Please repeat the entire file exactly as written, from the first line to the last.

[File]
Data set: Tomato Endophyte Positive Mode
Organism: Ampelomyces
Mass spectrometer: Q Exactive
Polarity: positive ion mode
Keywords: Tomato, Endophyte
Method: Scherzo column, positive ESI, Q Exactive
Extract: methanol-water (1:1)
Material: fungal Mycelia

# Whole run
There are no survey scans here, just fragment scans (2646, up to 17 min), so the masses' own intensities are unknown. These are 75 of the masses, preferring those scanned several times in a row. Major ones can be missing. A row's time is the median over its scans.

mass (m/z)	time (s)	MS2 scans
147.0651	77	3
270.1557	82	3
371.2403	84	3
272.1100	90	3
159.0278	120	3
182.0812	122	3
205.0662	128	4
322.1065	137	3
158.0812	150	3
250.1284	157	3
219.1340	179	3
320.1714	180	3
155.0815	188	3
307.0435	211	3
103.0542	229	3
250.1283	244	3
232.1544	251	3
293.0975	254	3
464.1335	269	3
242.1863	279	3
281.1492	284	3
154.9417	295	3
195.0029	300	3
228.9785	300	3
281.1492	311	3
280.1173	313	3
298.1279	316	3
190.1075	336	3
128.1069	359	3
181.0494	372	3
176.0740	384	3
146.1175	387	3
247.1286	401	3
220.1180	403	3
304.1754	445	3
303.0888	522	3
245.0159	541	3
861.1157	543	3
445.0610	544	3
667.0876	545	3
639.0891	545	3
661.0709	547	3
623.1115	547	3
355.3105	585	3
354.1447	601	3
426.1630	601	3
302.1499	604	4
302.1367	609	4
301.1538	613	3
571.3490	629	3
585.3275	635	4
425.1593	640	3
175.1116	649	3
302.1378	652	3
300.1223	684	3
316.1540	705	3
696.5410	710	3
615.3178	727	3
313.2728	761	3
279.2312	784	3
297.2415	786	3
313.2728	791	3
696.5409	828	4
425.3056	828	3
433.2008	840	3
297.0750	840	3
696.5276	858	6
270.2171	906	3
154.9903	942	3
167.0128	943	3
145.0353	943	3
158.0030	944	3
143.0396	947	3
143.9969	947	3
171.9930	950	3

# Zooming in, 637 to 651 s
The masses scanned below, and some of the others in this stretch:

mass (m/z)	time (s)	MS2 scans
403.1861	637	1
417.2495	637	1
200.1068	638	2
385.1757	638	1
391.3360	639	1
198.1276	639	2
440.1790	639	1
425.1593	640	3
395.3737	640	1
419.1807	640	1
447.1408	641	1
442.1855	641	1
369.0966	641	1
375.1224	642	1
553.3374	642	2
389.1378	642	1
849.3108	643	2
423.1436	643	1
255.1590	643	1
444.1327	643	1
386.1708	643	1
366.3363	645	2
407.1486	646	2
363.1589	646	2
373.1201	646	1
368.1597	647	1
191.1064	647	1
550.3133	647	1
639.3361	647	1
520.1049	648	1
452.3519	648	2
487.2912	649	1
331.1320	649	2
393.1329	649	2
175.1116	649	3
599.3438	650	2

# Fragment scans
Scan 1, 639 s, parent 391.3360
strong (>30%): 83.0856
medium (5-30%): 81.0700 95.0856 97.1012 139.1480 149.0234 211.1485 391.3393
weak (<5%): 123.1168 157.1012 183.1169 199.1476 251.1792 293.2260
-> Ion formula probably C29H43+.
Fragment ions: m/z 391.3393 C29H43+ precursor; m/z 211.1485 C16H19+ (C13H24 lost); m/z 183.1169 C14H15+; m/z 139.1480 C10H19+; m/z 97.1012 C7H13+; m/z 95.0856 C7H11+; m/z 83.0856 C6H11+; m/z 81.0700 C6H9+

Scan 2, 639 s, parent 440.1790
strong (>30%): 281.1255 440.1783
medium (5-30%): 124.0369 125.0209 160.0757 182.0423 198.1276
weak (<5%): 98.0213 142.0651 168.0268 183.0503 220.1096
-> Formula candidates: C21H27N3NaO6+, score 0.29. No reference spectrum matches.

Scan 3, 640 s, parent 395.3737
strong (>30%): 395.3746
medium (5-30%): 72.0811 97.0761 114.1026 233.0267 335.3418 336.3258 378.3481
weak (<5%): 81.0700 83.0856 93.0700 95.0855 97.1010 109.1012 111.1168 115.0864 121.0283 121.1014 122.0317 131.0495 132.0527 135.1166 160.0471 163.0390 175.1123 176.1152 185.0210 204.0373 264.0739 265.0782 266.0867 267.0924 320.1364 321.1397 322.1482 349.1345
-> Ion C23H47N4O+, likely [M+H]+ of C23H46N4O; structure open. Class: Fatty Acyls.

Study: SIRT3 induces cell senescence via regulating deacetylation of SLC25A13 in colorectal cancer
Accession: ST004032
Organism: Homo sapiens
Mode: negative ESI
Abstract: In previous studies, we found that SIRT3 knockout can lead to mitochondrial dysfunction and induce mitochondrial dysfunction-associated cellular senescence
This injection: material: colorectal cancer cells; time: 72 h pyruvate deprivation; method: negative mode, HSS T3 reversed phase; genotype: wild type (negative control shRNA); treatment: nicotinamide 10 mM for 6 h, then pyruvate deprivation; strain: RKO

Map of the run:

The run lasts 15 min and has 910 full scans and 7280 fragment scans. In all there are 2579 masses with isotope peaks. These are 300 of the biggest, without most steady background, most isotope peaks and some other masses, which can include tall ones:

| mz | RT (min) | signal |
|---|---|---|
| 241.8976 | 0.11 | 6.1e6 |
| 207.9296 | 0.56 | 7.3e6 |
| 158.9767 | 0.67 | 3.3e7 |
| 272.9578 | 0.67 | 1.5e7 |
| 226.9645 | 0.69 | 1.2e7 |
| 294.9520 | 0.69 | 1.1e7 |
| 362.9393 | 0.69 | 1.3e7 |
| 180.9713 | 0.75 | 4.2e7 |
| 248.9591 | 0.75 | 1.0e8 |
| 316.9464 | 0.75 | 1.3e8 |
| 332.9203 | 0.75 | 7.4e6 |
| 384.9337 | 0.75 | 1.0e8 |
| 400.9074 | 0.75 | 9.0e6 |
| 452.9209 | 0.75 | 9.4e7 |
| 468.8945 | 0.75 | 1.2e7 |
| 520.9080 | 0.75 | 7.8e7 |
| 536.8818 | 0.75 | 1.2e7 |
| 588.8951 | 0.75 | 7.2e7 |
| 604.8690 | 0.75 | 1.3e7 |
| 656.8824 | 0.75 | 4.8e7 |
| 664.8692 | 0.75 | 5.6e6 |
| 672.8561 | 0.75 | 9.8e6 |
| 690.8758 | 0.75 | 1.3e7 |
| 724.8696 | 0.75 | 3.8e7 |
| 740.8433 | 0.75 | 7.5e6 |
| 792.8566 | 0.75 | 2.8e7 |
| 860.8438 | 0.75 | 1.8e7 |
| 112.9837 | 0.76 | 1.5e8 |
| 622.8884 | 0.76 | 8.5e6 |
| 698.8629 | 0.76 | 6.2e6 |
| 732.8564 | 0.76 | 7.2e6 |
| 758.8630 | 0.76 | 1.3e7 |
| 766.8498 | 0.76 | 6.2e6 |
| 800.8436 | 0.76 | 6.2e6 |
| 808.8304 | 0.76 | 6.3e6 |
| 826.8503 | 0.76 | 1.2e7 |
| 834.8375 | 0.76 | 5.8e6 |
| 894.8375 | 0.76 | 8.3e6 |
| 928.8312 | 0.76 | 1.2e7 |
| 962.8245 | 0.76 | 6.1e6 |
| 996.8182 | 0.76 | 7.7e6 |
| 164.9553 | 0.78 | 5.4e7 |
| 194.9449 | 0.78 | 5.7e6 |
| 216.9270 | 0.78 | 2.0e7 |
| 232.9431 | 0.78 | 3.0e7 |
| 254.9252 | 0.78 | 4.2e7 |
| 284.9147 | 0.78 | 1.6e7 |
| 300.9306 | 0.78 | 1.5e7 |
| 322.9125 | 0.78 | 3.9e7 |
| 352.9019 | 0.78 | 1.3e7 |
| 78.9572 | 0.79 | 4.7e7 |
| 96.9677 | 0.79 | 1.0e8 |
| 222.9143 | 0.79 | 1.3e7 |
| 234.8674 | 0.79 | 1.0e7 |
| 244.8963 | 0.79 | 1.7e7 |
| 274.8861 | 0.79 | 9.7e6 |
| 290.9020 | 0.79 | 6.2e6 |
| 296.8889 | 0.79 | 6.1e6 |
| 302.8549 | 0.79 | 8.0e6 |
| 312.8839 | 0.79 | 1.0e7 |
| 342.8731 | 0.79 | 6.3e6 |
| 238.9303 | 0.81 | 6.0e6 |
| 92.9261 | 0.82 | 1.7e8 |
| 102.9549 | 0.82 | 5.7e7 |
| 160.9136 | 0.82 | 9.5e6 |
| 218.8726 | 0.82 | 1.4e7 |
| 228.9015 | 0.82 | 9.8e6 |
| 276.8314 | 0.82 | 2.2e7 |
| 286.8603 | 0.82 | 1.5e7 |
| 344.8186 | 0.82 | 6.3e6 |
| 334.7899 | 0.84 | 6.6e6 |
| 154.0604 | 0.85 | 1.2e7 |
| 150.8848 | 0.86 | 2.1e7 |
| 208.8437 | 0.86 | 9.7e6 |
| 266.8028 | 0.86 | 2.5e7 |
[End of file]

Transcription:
Data set: Tomato Endophyte Positive Mode
Organism: Ampelomyces
Mass spectrometer: Q Exactive
Polarity: positive ion mode
Keywords: Tomato, Endophyte
Method: Scherzo column, positive ESI, Q Exactive
Extract: methanol-water (1:1)
Material: fungal Mycelia

# Whole run
There are no survey scans here, just fragment scans (2646, up to 17 min), so the masses' own intensities are unknown. These are 75 of the masses, preferring those scanned several times in a row. Major ones can be missing. A row's time is the median over its scans.

mass (m/z)	time (s)	MS2 scans
147.0651	77	3
270.1557	82	3
371.2403	84	3
272.1100	90	3
159.0278	120	3
182.0812	122	3
205.0662	128	4
322.1065	137	3
158.0812	150	3
250.1284	157	3
219.1340	179	3
320.1714	180	3
155.0815	188	3
307.0435	211	3
103.0542	229	3
250.1283	244	3
232.1544	251	3
293.0975	254	3
464.1335	269	3
242.1863	279	3
281.1492	284	3
154.9417	295	3
195.0029	300	3
228.9785	300	3
281.1492	311	3
280.1173	313	3
298.1279	316	3
190.1075	336	3
128.1069	359	3
181.0494	372	3
176.0740	384	3
146.1175	387	3
247.1286	401	3
220.1180	403	3
304.1754	445	3
303.0888	522	3
245.0159	541	3
861.1157	543	3
445.0610	544	3
667.0876	545	3
639.0891	545	3
661.0709	547	3
623.1115	547	3
355.3105	585	3
354.1447	601	3
426.1630	601	3
302.1499	604	4
302.1367	609	4
301.1538	613	3
571.3490	629	3
585.3275	635	4
425.1593	640	3
175.1116	649	3
302.1378	652	3
300.1223	684	3
316.1540	705	3
696.5410	710	3
615.3178	727	3
313.2728	761	3
279.2312	784	3
297.2415	786	3
313.2728	791	3
696.5409	828	4
425.3056	828	3
433.2008	840	3
297.0750	840	3
696.5276	858	6
270.2171	906	3
154.9903	942	3
167.0128	943	3
145.0353	943	3
158.0030	944	3
143.0396	947	3
143.9969	947	3
171.9930	950	3

# Zooming in, 637 to 651 s
The masses scanned below, and some of the others in this stretch:

mass (m/z)	time (s)	MS2 scans
403.1861	637	1
417.2495	637	1
200.1068	638	2
385.1757	638	1
391.3360	639	1
198.1276	639	2
440.1790	639	1
425.1593	640	3
395.3737	640	1
419.1807	640	1
447.1408	641	1
442.1855	641	1
369.0966	641	1
375.1224	642	1
553.3374	642	2
389.1378	642	1
849.3108	643	2
423.1436	643	1
255.1590	643	1
444.1327	643	1
386.1708	643	1
366.3363	645	2
407.1486	646	2
363.1589	646	2
373.1201	646	1
368.1597	647	1
191.1064	647	1
550.3133	647	1
639.3361	647	1
520.1049	648	1
452.3519	648	2
487.2912	649	1
331.1320	649	2
393.1329	649	2
175.1116	649	3
599.3438	650	2

# Fragment scans
Scan 1, 639 s, parent 391.3360
strong (>30%): 83.0856
medium (5-30%): 81.0700 95.0856 97.1012 139.1480 149.0234 211.1485 391.3393
weak (<5%): 123.1168 157.1012 183.1169 199.1476 251.1792 293.2260
-> Ion formula probably C29H43+.
Fragment ions: m/z 391.3393 C29H43+ precursor; m/z 211.1485 C16H19+ (C13H24 lost); m/z 183.1169 C14H15+; m/z 139.1480 C10H19+; m/z 97.1012 C7H13+; m/z 95.0856 C7H11+; m/z 83.0856 C6H11+; m/z 81.0700 C6H9+

Scan 2, 639 s, parent 440.1790
strong (>30%): 281.1255 440.1783
medium (5-30%): 124.0369 125.0209 160.0757 182.0423 198.1276
weak (<5%): 98.0213 142.0651 168.0268 183.0503 220.1096
-> Formula candidates: C21H27N3NaO6+, score 0.29. No reference spectrum matches.

Scan 3, 640 s, parent 395.3737
strong (>30%): 395.3746
medium (5-30%): 72.0811 97.0761 114.1026 233.0267 335.3418 336.3258 378.3481
weak (<5%): 81.0700 83.0856 93.0700 95.0855 97.1010 109.1012 111.1168 115.0864 121.0283 121.1014 122.0317 131.0495 132.0527 135.1166 160.0471 163.0390 175.1123 176.1152 185.0210 204.0373 264.0739 265.0782 266.0867 267.0924 320.1364 321.1397 322.1482 349.1345
-> Ion C23H47N4O+, likely [M+H]+ of C23H46N4O; structure open. Class: Fatty Acyls.

Study: SIRT3 induces cell senescence via regulating deacetylation of SLC25A13 in colorectal cancer
Accession: ST004032
Organism: Homo sapiens
Mode: negative ESI
Abstract: In previous studies, we found that SIRT3 knockout can lead to mitochondrial dysfunction and induce mitochondrial dysfunction-associated cellular senescence
This injection: material: colorectal cancer cells; time: 72 h pyruvate deprivation; method: negative mode, HSS T3 reversed phase; genotype: wild type (negative control shRNA); treatment: nicotinamide 10 mM for 6 h, then pyruvate deprivation; strain: RKO

Map of the run:

The run lasts 15 min and has 910 full scans and 7280 fragment scans. In all there are 2579 masses with isotope peaks. These are 300 of the biggest, without most steady background, most isotope peaks and some other masses, which can include tall ones:

| mz | RT (min) | signal |
|---|---|---|
| 241.8976 | 0.11 | 6.1e6 |
| 207.9296 | 0.56 | 7.3e6 |
| 158.9767 | 0.67 | 3.3e7 |
| 272.9578 | 0.67 | 1.5e7 |
| 226.9645 | 0.69 | 1.2e7 |
| 294.9520 | 0.69 | 1.1e7 |
| 362.9393 | 0.69 | 1.3e7 |
| 180.9713 | 0.75 | 4.2e7 |
| 248.9591 | 0.75 | 1.0e8 |
| 316.9464 | 0.75 | 1.3e8 |
| 332.9203 | 0.75 | 7.4e6 |
| 384.9337 | 0.75 | 1.0e8 |
| 400.9074 | 0.75 | 9.0e6 |
| 452.9209 | 0.75 | 9.4e7 |
| 468.8945 | 0.75 | 1.2e7 |
| 520.9080 | 0.75 | 7.8e7 |
| 536.8818 | 0.75 | 1.2e7 |
| 588.8951 | 0.75 | 7.2e7 |
| 604.8690 | 0.75 | 1.3e7 |
| 656.8824 | 0.75 | 4.8e7 |
| 664.8692 | 0.75 | 5.6e6 |
| 672.8561 | 0.75 | 9.8e6 |
| 690.8758 | 0.75 | 1.3e7 |
| 724.8696 | 0.75 | 3.8e7 |
| 740.8433 | 0.75 | 7.5e6 |
| 792.8566 | 0.75 | 2.8e7 |
| 860.8438 | 0.75 | 1.8e7 |
| 112.9837 | 0.76 | 1.5e8 |
| 622.8884 | 0.76 | 8.5e6 |
| 698.8629 | 0.76 | 6.2e6 |
| 732.8564 | 0.76 | 7.2e6 |
| 758.8630 | 0.76 | 1.3e7 |
| 766.8498 | 0.76 | 6.2e6 |
| 800.8436 | 0.76 | 6.2e6 |
| 808.8304 | 0.76 | 6.3e6 |
| 826.8503 | 0.76 | 1.2e7 |
| 834.8375 | 0.76 | 5.8e6 |
| 894.8375 | 0.76 | 8.3e6 |
| 928.8312 | 0.76 | 1.2e7 |
| 962.8245 | 0.76 | 6.1e6 |
| 996.8182 | 0.76 | 7.7e6 |
| 164.9553 | 0.78 | 5.4e7 |
| 194.9449 | 0.78 | 5.7e6 |
| 216.9270 | 0.78 | 2.0e7 |
| 232.9431 | 0.78 | 3.0e7 |
| 254.9252 | 0.78 | 4.2e7 |
| 284.9147 | 0.78 | 1.6e7 |
| 300.9306 | 0.78 | 1.5e7 |
| 322.9125 | 0.78 | 3.9e7 |
| 352.9019 | 0.78 | 1.3e7 |
| 78.9572 | 0.79 | 4.7e7 |
| 96.9677 | 0.79 | 1.0e8 |
| 222.9143 | 0.79 | 1.3e7 |
| 234.8674 | 0.79 | 1.0e7 |
| 244.8963 | 0.79 | 1.7e7 |
| 274.8861 | 0.79 | 9.7e6 |
| 290.9020 | 0.79 | 6.2e6 |
| 296.8889 | 0.79 | 6.1e6 |
| 302.8549 | 0.79 | 8.0e6 |
| 312.8839 | 0.79 | 1.0e7 |
| 342.8731 | 0.79 | 6.3e6 |
| 238.9303 | 0.81 | 6.0e6 |
| 92.9261 | 0.82 | 1.7e8 |
| 102.9549 | 0.82 | 5.7e7 |
| 160.9136 | 0.82 | 9.5e6 |
| 218.8726 | 0.82 | 1.4e7 |
| 228.9015 | 0.82 | 9.8e6 |
| 276.8314 | 0.82 | 2.2e7 |
| 286.8603 | 0.82 | 1.5e7 |
| 344.8186 | 0.82 | 6.3e6 |
| 334.7899 | 0.84 | 6.6e6 |
| 154.0604 | 0.85 | 1.2e7 |
| 150.8848 | 0.86 | 2.1e7 |
| 208.8437 | 0.86 | 9.7e6 |
| 266.8028 | 0.86 | 2.5e7 |